1. "Passeth away" = to pass alongside; to pass by; transient.
2. The world is being caused to pass by; that is, God is causing the world to come to its end. Even the lust which belongs to the world passes also.
3. "Doeth" = tense means to keep on habitually doing.
4. "Will of God" = the exact antithesis (opposite) of "all that is in the world."
5. "Abideth for ever" = continues unto the age amid the flux of transitory things. "Age" refers to the coming of Christ's eternal kingdom.
6. To love the world is to lose everything, including the thing loved. (Example = Lot)
7. To love God is to gain Him and His kingdom forever.
C. The Test of Truth V. 2:18‑29
1. "Little children" = babes in Christ; "professors".
2. "Time" = hour. The emphasis is not upon the fact of a particular, definite time, but upon the character of that particular, definite time.
3. "Last" = final.
4. "Last time" = refers to the closing period or dispensation; that dispensation in which the affairs of the world are ultimately to be wound up. That period might continue through many ages or centuries, and still be the last dispensation.
5. A dispensation is a period of time during which God deals in a particular way with man in respect to sin and man's responsibility. We are now in the last dispensation = that of "grace."
6. "As ye have heard" = when you were instructed in the faith that the Antichrist shall come.
7. Antichrist has a definite article, thus signifying a person whom Paul calls "man of sin" and "the son of perdition." (II Thess. 2:3)
8. "Shall come" = is destined to come; is about to come.
9. "Antichrist" = means against Christ; adversary of Christ; one who denies that there is a Christ; not pretending to be Christ, but proposing to do the work of Christ.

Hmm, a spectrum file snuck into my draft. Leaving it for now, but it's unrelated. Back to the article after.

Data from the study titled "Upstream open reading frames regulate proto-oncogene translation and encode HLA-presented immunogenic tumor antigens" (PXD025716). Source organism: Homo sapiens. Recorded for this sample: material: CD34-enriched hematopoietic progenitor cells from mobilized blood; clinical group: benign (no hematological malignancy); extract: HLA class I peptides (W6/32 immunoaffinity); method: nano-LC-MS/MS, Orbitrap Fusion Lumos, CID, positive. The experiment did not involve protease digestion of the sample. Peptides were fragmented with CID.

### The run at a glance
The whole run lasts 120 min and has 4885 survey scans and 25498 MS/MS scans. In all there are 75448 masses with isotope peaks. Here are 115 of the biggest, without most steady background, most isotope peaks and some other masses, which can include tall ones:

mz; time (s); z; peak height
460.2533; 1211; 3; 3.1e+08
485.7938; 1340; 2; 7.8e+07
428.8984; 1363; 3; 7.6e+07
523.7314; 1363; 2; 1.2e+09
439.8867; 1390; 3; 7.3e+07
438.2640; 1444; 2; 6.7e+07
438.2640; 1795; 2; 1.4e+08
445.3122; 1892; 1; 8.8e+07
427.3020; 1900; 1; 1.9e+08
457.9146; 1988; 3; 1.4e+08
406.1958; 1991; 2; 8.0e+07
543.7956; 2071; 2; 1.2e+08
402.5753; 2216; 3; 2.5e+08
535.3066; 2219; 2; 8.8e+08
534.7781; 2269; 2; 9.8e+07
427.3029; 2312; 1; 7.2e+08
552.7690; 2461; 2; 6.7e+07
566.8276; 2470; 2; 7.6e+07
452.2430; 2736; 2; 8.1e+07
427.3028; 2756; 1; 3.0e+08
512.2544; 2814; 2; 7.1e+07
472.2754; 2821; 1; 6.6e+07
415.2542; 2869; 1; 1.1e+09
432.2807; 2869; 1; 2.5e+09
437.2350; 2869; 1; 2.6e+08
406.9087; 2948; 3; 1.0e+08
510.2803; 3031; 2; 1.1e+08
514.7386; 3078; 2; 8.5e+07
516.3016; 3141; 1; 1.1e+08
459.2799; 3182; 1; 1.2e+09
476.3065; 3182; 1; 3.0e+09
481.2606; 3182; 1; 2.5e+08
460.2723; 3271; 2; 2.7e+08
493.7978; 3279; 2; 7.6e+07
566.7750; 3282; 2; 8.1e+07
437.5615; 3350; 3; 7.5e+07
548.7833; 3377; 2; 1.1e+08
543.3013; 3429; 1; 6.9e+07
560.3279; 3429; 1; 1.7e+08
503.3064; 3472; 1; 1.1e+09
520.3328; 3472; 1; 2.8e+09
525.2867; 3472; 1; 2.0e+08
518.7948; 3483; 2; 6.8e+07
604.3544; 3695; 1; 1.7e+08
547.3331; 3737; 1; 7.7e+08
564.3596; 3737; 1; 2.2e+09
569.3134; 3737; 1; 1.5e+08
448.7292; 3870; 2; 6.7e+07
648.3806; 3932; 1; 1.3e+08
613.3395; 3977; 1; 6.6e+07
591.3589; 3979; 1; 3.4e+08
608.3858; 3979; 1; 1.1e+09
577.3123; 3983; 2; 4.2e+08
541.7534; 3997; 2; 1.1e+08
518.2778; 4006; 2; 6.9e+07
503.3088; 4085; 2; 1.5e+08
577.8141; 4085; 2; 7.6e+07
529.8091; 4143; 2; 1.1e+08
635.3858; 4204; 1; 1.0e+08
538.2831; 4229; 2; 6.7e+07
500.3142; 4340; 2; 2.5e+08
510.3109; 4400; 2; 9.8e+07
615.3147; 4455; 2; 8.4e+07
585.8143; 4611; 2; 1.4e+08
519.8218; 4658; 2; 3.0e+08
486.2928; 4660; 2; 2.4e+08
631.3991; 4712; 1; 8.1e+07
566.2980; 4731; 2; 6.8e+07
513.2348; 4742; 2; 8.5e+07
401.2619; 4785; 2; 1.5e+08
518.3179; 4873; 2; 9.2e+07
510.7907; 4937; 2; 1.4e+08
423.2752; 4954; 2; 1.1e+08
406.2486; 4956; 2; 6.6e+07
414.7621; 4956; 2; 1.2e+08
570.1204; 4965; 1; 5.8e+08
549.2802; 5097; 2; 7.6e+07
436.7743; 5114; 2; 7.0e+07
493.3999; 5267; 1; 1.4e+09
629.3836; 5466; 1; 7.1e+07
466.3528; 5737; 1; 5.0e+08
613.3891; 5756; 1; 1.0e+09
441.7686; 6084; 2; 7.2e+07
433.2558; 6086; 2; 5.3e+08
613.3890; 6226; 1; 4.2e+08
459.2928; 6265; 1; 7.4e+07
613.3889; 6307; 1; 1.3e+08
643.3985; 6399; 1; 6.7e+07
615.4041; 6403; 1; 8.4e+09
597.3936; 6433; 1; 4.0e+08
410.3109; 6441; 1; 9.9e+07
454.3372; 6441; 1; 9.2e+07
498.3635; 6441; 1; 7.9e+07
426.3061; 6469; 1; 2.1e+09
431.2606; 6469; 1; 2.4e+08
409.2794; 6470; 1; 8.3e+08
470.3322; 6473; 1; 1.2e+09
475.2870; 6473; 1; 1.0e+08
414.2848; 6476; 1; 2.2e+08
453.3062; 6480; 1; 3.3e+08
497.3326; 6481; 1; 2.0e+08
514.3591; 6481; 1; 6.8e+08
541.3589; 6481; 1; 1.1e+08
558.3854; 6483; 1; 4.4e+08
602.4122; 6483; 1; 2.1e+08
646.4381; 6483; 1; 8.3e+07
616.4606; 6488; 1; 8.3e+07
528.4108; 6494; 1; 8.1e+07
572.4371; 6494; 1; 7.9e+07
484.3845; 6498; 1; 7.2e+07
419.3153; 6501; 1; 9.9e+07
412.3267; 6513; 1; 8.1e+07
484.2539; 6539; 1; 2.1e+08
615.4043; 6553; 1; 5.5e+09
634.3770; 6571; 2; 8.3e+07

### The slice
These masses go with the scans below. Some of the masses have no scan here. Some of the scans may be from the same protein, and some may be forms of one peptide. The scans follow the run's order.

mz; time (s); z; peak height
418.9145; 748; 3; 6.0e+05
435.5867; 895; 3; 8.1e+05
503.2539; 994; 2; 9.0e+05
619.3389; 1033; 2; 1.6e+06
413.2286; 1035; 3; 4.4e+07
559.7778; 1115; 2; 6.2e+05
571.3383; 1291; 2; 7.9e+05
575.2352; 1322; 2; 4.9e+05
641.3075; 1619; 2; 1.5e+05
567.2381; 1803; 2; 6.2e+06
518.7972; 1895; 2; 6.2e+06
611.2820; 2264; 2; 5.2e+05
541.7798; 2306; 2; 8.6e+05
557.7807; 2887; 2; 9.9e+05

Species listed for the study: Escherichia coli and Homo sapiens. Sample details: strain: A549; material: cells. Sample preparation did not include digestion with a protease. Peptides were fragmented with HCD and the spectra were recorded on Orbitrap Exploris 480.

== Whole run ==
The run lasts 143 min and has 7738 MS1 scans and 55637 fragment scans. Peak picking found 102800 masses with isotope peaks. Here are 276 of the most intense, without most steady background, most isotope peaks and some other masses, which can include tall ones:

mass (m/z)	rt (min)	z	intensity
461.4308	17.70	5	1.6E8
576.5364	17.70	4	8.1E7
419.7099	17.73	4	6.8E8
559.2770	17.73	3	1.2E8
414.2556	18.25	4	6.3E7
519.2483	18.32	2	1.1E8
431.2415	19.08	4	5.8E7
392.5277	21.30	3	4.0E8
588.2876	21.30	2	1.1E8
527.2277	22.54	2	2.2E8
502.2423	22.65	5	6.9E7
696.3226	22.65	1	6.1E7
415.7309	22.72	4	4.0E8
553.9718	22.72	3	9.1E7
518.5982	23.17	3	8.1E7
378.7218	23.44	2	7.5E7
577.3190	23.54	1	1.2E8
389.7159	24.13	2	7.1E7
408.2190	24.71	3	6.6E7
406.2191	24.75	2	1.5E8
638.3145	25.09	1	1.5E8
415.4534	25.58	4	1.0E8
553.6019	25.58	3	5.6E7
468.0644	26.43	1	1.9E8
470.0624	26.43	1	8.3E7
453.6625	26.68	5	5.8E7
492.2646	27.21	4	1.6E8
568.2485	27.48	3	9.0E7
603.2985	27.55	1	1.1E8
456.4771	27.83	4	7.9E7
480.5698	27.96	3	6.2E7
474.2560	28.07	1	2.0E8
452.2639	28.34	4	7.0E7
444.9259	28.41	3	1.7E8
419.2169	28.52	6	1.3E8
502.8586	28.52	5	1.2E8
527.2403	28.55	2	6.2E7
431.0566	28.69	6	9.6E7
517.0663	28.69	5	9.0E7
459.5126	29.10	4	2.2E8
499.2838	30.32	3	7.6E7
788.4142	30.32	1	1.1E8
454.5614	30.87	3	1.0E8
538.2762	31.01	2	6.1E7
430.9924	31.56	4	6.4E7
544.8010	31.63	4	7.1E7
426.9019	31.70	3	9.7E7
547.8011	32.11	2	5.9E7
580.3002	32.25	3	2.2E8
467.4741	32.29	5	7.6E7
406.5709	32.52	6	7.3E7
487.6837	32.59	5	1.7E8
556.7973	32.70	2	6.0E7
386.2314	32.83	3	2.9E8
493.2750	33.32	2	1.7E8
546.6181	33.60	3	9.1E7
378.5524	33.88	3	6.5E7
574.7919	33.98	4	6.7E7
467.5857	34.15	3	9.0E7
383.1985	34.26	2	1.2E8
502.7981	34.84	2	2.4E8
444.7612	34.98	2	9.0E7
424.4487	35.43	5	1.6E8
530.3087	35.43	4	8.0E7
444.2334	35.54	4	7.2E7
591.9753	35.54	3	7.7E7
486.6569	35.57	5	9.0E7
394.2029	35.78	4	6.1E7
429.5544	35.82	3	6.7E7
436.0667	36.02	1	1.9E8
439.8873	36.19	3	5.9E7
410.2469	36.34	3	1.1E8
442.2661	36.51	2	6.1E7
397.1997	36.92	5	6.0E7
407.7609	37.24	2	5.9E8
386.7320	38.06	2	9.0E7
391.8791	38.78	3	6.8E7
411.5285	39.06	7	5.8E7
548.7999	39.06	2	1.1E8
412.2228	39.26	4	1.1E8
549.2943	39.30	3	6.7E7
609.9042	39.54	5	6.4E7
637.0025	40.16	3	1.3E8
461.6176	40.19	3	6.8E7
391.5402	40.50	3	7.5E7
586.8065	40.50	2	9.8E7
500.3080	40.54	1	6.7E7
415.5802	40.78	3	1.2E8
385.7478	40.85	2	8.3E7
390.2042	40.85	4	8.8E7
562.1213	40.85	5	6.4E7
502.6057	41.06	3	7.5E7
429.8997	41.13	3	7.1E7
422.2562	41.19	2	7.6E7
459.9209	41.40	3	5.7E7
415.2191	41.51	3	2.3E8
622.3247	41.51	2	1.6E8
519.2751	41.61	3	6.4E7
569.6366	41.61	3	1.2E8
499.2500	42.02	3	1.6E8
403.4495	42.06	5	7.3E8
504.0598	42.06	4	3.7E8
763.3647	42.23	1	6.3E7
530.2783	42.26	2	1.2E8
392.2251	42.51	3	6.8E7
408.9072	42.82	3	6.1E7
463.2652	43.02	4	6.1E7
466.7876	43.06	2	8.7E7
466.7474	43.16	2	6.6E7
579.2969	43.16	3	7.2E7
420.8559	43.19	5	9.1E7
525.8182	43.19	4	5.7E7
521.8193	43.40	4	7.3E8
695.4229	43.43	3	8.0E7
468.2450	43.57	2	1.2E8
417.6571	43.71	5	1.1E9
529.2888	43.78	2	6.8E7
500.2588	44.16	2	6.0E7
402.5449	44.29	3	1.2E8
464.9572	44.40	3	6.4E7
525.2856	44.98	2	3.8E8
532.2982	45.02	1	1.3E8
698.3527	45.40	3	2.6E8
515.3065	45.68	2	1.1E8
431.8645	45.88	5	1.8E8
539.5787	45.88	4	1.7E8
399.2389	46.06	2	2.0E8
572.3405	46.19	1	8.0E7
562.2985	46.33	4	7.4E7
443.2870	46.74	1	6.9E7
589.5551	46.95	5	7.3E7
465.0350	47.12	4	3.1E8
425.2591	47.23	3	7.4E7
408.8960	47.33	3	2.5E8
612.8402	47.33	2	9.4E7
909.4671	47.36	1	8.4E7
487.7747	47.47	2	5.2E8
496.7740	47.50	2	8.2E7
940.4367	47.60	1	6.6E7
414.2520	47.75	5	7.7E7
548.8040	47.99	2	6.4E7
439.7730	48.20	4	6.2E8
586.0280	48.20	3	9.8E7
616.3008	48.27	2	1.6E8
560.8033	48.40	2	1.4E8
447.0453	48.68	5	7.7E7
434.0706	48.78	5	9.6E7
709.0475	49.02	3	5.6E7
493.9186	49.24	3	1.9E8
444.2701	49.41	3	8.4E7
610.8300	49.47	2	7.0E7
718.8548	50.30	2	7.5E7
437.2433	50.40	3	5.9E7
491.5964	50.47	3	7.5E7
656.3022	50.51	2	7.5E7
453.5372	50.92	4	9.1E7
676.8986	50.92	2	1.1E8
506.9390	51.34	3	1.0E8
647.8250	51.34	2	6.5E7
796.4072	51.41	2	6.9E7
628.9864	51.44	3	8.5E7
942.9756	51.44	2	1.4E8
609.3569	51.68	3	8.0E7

10. John says that even in his time (even now) there are "many antichrists." The verb tense indicates that they have arisen and are on the scene (have established themselves in the midst of the church).
11. What will be true of the personal Antichrist when he comes is true of these men in a lesser sense, or in a lesser degree.
12. Those who proclaimed the Gnostic teaching were really Antichrist, just as many modern deceivers deserve that title today. The Gnostics didn't believe that Christ came in the flesh. (I John 4:2‑3)
13. "Whereby" = for which reason; wherefore. Because there were many Antichrist in John's time, it stands to reason that it is the last hour (time).
14. "Know" = to know by experience.
1. "They" = Refers to the antichrists of verse 18.
2. "They went out from us" = These antichrists went out from the true believers in the sense that they departed doctrinally from the position of the Church as to the Person of the Lord Jesus, a position which they had held only in an intellectual way. They had mental assent and not a heart commitment to the Lord Jesus.